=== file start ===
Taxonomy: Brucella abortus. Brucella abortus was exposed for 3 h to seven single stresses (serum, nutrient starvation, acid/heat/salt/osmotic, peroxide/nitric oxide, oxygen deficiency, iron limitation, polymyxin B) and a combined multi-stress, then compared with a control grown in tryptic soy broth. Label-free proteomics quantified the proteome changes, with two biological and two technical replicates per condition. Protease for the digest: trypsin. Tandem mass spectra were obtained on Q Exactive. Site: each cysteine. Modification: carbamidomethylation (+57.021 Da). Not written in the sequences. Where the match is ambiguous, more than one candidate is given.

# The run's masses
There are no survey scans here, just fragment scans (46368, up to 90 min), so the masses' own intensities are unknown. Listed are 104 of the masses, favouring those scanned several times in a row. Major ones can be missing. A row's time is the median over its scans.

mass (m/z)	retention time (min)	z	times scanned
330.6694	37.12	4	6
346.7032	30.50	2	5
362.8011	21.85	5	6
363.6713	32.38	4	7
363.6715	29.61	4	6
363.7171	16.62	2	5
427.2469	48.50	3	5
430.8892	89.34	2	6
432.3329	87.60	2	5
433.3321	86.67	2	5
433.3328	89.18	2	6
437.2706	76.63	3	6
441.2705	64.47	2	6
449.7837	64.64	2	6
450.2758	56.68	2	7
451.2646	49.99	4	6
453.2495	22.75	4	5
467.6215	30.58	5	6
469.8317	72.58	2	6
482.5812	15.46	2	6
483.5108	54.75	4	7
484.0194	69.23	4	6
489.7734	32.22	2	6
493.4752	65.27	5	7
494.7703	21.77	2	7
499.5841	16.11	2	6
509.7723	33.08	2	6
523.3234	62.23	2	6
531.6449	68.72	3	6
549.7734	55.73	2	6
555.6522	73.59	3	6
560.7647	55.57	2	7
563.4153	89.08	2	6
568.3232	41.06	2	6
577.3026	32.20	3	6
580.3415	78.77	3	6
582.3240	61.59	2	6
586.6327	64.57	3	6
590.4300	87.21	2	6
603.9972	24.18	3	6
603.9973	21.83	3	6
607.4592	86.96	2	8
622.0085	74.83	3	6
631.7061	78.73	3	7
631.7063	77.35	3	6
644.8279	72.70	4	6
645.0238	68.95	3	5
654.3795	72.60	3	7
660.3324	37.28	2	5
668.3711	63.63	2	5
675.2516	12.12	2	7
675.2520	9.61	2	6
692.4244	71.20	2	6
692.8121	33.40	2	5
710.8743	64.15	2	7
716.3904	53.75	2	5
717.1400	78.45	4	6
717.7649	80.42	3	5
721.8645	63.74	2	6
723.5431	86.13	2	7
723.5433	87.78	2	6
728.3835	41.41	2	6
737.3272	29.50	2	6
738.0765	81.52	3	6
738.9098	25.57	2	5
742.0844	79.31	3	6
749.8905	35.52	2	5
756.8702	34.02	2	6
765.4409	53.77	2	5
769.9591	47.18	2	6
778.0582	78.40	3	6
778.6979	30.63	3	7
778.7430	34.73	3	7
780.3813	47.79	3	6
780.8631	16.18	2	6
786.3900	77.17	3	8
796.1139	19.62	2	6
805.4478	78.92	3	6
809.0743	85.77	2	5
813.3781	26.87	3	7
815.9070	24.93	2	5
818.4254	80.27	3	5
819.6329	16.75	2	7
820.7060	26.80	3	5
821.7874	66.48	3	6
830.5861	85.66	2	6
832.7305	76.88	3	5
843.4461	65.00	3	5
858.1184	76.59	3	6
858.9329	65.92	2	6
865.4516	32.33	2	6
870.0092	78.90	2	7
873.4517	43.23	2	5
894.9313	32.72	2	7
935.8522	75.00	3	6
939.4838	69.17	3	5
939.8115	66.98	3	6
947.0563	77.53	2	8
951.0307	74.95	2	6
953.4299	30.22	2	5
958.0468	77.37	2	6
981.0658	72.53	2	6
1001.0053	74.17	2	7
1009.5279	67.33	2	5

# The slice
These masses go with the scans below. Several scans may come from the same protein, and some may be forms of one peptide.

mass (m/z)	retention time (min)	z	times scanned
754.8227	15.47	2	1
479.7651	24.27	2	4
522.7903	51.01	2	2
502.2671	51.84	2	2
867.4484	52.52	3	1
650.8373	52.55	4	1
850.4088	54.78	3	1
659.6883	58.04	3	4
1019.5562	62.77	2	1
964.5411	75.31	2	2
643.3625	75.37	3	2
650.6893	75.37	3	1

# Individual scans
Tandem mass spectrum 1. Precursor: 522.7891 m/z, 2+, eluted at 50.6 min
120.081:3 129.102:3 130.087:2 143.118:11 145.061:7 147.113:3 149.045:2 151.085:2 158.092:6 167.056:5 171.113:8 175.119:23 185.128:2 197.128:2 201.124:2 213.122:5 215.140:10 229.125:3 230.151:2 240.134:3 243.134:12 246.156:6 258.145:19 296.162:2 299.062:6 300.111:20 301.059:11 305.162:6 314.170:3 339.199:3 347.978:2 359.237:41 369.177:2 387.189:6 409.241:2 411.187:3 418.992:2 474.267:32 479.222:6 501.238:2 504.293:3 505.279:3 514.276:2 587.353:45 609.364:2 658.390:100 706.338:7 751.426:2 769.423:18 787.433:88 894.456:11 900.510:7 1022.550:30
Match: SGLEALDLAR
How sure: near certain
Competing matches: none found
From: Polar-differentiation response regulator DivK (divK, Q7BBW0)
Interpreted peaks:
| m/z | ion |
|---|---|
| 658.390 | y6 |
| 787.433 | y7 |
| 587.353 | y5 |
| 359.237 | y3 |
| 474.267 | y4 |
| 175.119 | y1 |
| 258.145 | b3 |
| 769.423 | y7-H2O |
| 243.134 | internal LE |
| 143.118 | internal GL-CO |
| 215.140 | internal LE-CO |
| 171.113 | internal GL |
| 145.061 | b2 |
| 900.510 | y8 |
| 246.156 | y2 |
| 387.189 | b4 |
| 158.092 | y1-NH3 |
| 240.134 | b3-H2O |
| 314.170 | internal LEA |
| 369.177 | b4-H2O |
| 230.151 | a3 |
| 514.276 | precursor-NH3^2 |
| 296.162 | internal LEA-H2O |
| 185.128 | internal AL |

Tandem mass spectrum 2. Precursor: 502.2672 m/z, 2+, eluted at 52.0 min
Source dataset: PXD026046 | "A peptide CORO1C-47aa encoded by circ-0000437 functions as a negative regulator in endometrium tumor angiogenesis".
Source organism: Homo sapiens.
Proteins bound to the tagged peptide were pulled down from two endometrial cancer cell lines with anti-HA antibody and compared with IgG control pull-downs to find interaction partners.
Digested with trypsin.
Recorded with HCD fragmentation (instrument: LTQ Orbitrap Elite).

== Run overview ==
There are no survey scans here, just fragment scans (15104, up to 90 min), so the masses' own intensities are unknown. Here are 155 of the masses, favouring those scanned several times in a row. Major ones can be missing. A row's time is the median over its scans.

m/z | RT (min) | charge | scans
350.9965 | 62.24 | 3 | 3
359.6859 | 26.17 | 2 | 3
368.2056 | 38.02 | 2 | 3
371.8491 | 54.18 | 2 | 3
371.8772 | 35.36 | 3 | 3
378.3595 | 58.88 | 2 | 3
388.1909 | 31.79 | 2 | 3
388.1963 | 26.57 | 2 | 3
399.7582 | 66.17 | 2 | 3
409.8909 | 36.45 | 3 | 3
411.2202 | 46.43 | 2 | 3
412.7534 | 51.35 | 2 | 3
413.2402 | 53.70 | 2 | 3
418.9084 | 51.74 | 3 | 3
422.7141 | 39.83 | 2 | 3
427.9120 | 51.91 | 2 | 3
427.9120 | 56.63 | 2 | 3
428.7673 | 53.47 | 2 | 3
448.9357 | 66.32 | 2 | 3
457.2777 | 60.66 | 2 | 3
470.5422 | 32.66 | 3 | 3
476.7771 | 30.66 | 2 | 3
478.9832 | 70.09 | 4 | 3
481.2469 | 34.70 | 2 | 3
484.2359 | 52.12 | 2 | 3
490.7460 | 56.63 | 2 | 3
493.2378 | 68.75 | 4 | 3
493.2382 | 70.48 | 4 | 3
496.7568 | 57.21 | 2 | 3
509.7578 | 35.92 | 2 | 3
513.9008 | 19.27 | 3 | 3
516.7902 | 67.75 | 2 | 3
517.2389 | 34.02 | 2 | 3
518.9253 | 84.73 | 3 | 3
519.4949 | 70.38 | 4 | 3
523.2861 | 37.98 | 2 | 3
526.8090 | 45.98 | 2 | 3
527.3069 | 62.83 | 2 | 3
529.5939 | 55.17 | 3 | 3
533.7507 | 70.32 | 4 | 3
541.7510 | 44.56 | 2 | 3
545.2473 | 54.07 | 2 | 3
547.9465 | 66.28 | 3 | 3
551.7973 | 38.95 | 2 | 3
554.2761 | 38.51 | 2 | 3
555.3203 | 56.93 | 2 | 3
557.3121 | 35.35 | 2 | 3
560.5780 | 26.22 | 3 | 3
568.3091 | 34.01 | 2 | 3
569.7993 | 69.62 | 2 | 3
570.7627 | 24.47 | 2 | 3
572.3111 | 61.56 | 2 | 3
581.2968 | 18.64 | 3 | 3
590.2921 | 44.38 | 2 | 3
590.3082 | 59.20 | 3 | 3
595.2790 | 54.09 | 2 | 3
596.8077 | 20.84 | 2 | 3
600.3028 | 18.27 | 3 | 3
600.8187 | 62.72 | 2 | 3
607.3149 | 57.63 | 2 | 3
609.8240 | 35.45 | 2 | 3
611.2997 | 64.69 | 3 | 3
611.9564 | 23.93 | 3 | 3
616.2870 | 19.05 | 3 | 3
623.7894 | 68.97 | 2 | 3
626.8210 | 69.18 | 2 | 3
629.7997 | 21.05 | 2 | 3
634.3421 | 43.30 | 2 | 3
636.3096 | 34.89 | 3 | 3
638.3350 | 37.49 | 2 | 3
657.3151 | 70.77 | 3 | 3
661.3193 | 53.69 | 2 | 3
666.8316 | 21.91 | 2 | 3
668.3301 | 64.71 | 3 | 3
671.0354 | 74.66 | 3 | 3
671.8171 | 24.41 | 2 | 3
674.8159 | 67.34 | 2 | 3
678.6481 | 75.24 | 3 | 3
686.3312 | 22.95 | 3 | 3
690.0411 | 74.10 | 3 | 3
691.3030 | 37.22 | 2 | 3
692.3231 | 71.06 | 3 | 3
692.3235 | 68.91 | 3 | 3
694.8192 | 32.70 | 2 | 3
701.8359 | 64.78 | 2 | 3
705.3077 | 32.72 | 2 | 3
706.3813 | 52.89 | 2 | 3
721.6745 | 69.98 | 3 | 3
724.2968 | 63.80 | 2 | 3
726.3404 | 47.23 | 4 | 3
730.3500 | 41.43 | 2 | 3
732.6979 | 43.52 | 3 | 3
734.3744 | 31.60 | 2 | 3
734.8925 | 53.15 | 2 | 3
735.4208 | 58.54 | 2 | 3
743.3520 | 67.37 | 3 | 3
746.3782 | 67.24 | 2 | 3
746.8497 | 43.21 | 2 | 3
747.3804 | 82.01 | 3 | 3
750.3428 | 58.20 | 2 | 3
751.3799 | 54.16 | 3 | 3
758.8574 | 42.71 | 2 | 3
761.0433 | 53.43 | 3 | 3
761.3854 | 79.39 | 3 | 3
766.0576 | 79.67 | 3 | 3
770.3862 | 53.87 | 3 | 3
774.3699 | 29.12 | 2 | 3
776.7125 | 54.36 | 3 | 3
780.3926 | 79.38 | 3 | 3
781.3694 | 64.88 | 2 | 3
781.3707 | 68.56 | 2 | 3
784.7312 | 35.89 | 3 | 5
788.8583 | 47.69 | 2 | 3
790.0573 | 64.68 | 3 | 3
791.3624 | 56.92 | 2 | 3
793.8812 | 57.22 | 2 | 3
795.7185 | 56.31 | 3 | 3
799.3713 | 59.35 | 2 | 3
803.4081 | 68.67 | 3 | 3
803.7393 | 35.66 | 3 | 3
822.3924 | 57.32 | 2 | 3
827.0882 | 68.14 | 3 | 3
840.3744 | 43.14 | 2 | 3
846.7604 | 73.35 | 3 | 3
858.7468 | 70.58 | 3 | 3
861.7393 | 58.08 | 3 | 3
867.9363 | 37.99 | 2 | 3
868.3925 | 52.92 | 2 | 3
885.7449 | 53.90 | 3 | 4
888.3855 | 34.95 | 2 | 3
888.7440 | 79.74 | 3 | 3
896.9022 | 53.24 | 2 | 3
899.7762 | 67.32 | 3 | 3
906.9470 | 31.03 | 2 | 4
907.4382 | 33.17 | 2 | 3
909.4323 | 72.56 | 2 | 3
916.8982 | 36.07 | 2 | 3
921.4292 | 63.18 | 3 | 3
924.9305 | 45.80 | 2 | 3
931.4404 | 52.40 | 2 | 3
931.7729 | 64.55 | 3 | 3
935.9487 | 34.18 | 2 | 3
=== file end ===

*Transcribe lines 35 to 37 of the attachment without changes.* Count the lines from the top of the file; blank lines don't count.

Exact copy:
555.6522	73.59	3	6
560.7647	55.57	2	7
563.4153	89.08	2	6